Mean Reciprocal Rank (MRR). MRR measure takes ordering into account. It measures how well the first cor- rectly recommended tag is ranked. Formally, given a testing set Q, let rankq be the rank of the first corrected answer of query q ∈ Q, then MRR of the query set Q is defined as follows:
MRR = 1
1
rankq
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Binary Preference (Bpref). Bpref measure considers the order of each correctly recommended tag [3]. Let S be the set of recommended tags by the system, R be the set of corrected tags , r ∈ R be a correct recommendation, and i ∈ S − R be an incorrect recommen- dation. The Bpref is defined as follows:
Bpref = 1
|S|
(a) Precision (b) Recall
(c) F1 (d) Precision vs Recall
Fig. 2: Precision, Recall, F1, and Precision-vs-Recall of the TFIDF based method performed on different data sets and source selection modes.
We run our algorithm with TFIDF based document similarity on each of the 4 data sets, using both self and cross source modes. Figure 2 summarizes the precision, recall, F1, and the prec. vs rec. graph. Table 3 summarizes the MMR, Bpref, and other time-wise (training and recommending) performances. TTT, TRT, ATT, and ART stand for Total Train Time, Total Recommend Time, Average Train Time (per fold), and Average Recommend Time (per fold) respectively.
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Metric Self-recommendation Cross-recommendation
daac dryad knb treebase daac dryad knb treebase MRR 0.754 0.326 0.922 0.074 0.703 0.298 0.887 0.070 Bpref 0.900 0.493 0.909 0.063 0.868 0.468 0.896 0.064 TTT (hours) 6.752 12.461 3.221 1.115 24.127 24.127 24.127 24.127 TRT (min) 8.270 13.960 8.266 2.831 32.621 33.446 32.906 32.598 ATT (sec) 2430.822 4486.089 1159.811 401.497 8686.002 8686.002 8686.002 8686.002 ART (sec) 49.625 83.764 49.597 16.99 195.73 200.68 197.44 195.59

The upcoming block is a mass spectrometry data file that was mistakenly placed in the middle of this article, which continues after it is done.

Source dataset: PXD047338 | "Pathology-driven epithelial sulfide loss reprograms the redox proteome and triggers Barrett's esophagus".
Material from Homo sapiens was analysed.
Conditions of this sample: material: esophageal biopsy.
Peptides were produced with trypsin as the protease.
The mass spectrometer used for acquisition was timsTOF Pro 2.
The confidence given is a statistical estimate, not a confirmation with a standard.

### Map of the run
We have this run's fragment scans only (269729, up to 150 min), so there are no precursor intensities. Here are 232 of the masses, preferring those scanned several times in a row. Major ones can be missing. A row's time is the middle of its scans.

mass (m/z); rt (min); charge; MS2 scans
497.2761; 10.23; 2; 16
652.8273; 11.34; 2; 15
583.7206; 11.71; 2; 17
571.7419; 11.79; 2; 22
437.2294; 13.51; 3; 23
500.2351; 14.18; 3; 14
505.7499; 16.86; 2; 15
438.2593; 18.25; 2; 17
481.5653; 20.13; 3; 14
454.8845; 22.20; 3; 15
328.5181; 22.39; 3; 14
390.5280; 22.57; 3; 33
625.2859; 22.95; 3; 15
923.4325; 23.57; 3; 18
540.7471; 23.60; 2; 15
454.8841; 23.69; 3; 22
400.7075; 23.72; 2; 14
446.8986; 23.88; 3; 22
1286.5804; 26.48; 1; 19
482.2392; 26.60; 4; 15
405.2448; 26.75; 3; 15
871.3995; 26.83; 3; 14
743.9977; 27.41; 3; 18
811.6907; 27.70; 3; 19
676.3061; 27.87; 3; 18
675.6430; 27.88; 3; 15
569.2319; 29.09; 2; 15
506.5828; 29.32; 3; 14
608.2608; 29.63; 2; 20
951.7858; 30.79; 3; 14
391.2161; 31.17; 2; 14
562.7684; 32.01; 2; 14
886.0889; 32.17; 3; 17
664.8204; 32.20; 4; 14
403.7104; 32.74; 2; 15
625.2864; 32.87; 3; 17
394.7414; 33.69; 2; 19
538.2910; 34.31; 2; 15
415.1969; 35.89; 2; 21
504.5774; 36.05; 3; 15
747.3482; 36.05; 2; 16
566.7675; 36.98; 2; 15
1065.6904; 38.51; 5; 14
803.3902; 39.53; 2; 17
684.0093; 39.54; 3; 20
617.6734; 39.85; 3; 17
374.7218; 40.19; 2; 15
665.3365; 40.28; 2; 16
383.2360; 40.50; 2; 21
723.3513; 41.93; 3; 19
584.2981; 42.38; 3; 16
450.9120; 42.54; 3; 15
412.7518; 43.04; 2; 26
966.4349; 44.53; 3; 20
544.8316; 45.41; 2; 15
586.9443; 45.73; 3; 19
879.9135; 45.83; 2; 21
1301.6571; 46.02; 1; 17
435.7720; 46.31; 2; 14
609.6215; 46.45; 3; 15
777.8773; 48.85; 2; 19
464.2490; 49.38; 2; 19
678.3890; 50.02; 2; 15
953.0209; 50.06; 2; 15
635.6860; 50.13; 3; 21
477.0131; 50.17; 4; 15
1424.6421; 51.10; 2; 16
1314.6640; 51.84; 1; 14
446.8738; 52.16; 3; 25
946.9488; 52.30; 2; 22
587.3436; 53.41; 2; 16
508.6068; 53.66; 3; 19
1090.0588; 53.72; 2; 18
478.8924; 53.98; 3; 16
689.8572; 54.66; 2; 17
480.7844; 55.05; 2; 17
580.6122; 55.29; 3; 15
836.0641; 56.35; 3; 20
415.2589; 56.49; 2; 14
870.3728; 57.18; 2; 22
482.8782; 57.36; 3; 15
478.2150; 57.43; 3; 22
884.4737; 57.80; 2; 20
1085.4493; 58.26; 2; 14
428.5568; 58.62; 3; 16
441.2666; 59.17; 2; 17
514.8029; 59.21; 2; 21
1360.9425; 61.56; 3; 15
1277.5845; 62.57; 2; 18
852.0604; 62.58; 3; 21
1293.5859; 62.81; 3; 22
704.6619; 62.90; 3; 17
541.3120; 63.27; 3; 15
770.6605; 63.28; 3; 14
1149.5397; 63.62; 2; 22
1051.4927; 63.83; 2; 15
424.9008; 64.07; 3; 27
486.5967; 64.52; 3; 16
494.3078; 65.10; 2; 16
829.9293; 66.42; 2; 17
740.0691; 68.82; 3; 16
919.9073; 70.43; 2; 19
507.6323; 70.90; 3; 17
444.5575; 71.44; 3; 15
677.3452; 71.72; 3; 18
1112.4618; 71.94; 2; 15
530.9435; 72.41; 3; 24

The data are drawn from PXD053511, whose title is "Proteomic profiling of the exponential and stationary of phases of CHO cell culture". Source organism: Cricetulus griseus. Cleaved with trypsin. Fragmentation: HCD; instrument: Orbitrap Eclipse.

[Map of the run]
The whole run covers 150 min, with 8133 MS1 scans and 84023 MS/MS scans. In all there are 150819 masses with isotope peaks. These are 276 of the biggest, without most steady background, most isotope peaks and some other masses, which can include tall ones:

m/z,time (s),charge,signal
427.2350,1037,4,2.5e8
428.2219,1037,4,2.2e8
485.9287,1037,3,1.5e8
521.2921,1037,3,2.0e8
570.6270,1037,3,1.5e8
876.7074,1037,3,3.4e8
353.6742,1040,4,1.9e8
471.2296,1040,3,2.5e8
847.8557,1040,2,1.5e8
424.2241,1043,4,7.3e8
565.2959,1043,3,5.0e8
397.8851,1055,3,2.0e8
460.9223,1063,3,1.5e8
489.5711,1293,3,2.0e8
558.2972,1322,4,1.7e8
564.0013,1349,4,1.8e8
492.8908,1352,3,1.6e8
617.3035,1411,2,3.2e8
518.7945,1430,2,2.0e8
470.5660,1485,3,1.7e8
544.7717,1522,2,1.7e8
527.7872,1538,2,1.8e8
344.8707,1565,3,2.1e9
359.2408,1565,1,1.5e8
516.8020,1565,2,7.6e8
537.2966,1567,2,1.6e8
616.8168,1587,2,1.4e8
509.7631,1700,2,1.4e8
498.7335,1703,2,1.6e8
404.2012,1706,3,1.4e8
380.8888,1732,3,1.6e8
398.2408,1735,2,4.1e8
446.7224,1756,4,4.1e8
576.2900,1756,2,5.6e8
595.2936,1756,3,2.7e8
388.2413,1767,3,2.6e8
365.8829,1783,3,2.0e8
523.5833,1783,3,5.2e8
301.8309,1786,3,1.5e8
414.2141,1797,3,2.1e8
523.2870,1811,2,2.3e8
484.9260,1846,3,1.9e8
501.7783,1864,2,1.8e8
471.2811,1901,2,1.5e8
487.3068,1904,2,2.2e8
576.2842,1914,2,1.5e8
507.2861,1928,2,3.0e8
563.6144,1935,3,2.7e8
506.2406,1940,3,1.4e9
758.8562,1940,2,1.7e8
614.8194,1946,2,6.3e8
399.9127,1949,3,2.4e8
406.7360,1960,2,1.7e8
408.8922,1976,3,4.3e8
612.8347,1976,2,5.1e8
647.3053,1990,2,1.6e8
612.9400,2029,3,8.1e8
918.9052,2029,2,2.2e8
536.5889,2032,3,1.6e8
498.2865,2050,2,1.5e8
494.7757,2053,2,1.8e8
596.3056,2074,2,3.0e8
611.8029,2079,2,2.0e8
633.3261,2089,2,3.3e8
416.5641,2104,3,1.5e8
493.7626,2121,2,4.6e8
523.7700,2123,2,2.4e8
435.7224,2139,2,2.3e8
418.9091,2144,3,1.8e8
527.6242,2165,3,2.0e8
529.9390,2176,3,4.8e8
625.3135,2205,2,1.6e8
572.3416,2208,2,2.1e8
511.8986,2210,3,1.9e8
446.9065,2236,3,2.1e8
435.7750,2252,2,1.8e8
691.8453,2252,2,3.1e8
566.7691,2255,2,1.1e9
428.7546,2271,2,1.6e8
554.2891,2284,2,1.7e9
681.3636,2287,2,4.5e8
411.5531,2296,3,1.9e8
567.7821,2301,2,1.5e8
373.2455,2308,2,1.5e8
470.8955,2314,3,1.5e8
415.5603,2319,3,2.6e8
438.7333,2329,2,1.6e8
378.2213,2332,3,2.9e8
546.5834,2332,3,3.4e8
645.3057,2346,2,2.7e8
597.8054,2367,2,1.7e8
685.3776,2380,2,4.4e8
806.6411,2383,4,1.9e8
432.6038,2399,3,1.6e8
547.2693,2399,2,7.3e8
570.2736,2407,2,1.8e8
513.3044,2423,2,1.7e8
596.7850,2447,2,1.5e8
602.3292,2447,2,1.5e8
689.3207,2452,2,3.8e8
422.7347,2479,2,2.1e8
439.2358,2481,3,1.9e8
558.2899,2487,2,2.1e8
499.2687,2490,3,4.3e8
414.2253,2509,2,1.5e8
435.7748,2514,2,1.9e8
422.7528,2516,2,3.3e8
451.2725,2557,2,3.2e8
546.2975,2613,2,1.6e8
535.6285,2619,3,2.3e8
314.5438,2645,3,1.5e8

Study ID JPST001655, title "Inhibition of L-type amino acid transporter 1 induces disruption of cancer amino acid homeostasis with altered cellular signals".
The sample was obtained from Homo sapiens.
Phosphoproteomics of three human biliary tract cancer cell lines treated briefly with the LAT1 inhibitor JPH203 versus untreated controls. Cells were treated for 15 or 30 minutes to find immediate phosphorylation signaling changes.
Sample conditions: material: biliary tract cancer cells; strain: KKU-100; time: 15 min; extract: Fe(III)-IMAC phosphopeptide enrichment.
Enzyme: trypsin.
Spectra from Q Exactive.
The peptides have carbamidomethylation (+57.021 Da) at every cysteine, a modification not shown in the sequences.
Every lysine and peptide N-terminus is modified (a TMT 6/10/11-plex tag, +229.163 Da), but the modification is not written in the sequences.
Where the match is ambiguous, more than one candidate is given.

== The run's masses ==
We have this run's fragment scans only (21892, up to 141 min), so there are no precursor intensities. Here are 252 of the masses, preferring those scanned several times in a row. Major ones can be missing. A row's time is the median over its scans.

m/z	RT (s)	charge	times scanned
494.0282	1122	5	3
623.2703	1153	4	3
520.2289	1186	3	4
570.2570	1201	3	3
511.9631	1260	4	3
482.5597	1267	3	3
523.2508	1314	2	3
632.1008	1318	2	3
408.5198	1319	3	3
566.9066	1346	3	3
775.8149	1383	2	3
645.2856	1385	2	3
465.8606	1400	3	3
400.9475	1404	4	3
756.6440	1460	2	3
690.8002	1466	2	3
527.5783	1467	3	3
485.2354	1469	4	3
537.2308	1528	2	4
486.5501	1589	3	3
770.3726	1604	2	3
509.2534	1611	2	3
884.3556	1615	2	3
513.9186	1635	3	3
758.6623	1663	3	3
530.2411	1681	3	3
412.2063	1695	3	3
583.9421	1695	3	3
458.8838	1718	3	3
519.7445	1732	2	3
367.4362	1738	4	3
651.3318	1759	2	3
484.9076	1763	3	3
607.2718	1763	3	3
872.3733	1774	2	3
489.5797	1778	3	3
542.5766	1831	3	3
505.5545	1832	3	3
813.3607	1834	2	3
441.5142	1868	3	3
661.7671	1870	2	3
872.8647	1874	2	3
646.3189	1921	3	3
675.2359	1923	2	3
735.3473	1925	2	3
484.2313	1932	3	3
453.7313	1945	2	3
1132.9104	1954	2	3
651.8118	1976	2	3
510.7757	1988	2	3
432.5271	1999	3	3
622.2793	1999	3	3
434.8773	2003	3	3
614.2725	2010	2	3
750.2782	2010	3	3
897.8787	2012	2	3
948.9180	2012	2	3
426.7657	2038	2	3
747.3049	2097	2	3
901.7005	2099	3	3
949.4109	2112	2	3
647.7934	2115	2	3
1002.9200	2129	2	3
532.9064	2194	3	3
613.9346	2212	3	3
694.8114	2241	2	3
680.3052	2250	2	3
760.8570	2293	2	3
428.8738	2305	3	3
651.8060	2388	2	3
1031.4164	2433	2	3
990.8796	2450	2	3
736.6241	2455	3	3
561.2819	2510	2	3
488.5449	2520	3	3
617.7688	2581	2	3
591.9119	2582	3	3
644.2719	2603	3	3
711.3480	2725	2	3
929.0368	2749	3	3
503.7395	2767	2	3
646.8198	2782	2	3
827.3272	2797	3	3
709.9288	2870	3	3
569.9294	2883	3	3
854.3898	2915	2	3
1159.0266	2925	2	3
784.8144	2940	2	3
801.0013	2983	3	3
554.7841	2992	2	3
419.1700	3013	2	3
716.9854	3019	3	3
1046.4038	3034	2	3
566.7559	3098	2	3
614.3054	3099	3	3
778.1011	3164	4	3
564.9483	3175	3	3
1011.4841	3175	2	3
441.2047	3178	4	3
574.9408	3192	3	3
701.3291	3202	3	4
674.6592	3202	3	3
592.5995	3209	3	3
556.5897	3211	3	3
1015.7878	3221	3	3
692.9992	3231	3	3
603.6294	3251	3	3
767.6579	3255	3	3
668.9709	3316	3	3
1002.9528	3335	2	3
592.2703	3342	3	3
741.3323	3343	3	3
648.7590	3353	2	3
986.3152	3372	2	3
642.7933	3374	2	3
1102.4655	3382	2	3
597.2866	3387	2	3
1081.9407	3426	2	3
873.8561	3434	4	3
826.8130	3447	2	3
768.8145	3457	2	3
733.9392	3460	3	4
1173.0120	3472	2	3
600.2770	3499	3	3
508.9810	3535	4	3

Table 2: MRR, Bpref, and other time-wise performance statistics of the TM based method performed on different data sets and source selection modes.
Metric Self-recommendation Cross-recommendation
daac dryad knb treebase daac dryad knb treebase MRR 0.564 0.202 0.494 0.089 0.532 0.032 0.514 0.058 Bpref 0.818 0.440 0.665 0.069 0.630 0.245 0.648 0.044 TTT (sec) 52.937 63.23 60.634 61.5 69.322 69.251 69.176 69.221 TRT (sec) 9.946 11.940 12.295 10.752 43.817 44.963 44.478 43.581 ATT (sec) 5.293 6.323 6.063 6.15 6.932 6.925 6.917 6.922 ART (sec) 0.994 1.194 1.229 1.075 4.381 4.496 4.447 4.358
Table 3: MRR, Bpref, and other time-wise performance statistics of the TFIDF based method performed on different data sets and source selection modes.
From the results, we get the following observations. First, the performance differs significantly across data sets. Overall, the TFIDF based method performs better on DAAC and KNB data sets. DAAC data set has smaller tag library (only 611 unique tags), hence the chance of recommending correct tags (which is reflected by the recall growth rates) is higher than those of other data sets. The KNB data set, though has the largest tag library, has a high tag utilization rate, hence the chance of correctly guessing the tags is expectedly higher.
Second, self-source recommendations always perform better than cross-source recommendations with respect to our evaluation scheme. This is because, given a document query, the cross-recommendation system may introduce alien tags from other data sets, which would most certainly be identified as incorrect tags. Note that, even though the cross-recommendation systems may perform worse than the self-recommendation ones with respect to our evaluation setting, in real world these alien tags may actually have semantic relevance to the query.
6.3 Evaluation on TM-Based Method We run our score propagation algorithm with the TM based document similarity on each data set, using both self and cross recommendation modes. Figure 3 summarizes the precision, recall, F1, along with the prec. vs rec. comparison. Table 3 summarizes the MMR, Bpref, and other time-wise performances.
The comparison among different data sets is similar to the result from the TFIDF based method, except that the performance on the KNB data set seems to be surprisingly outstanding.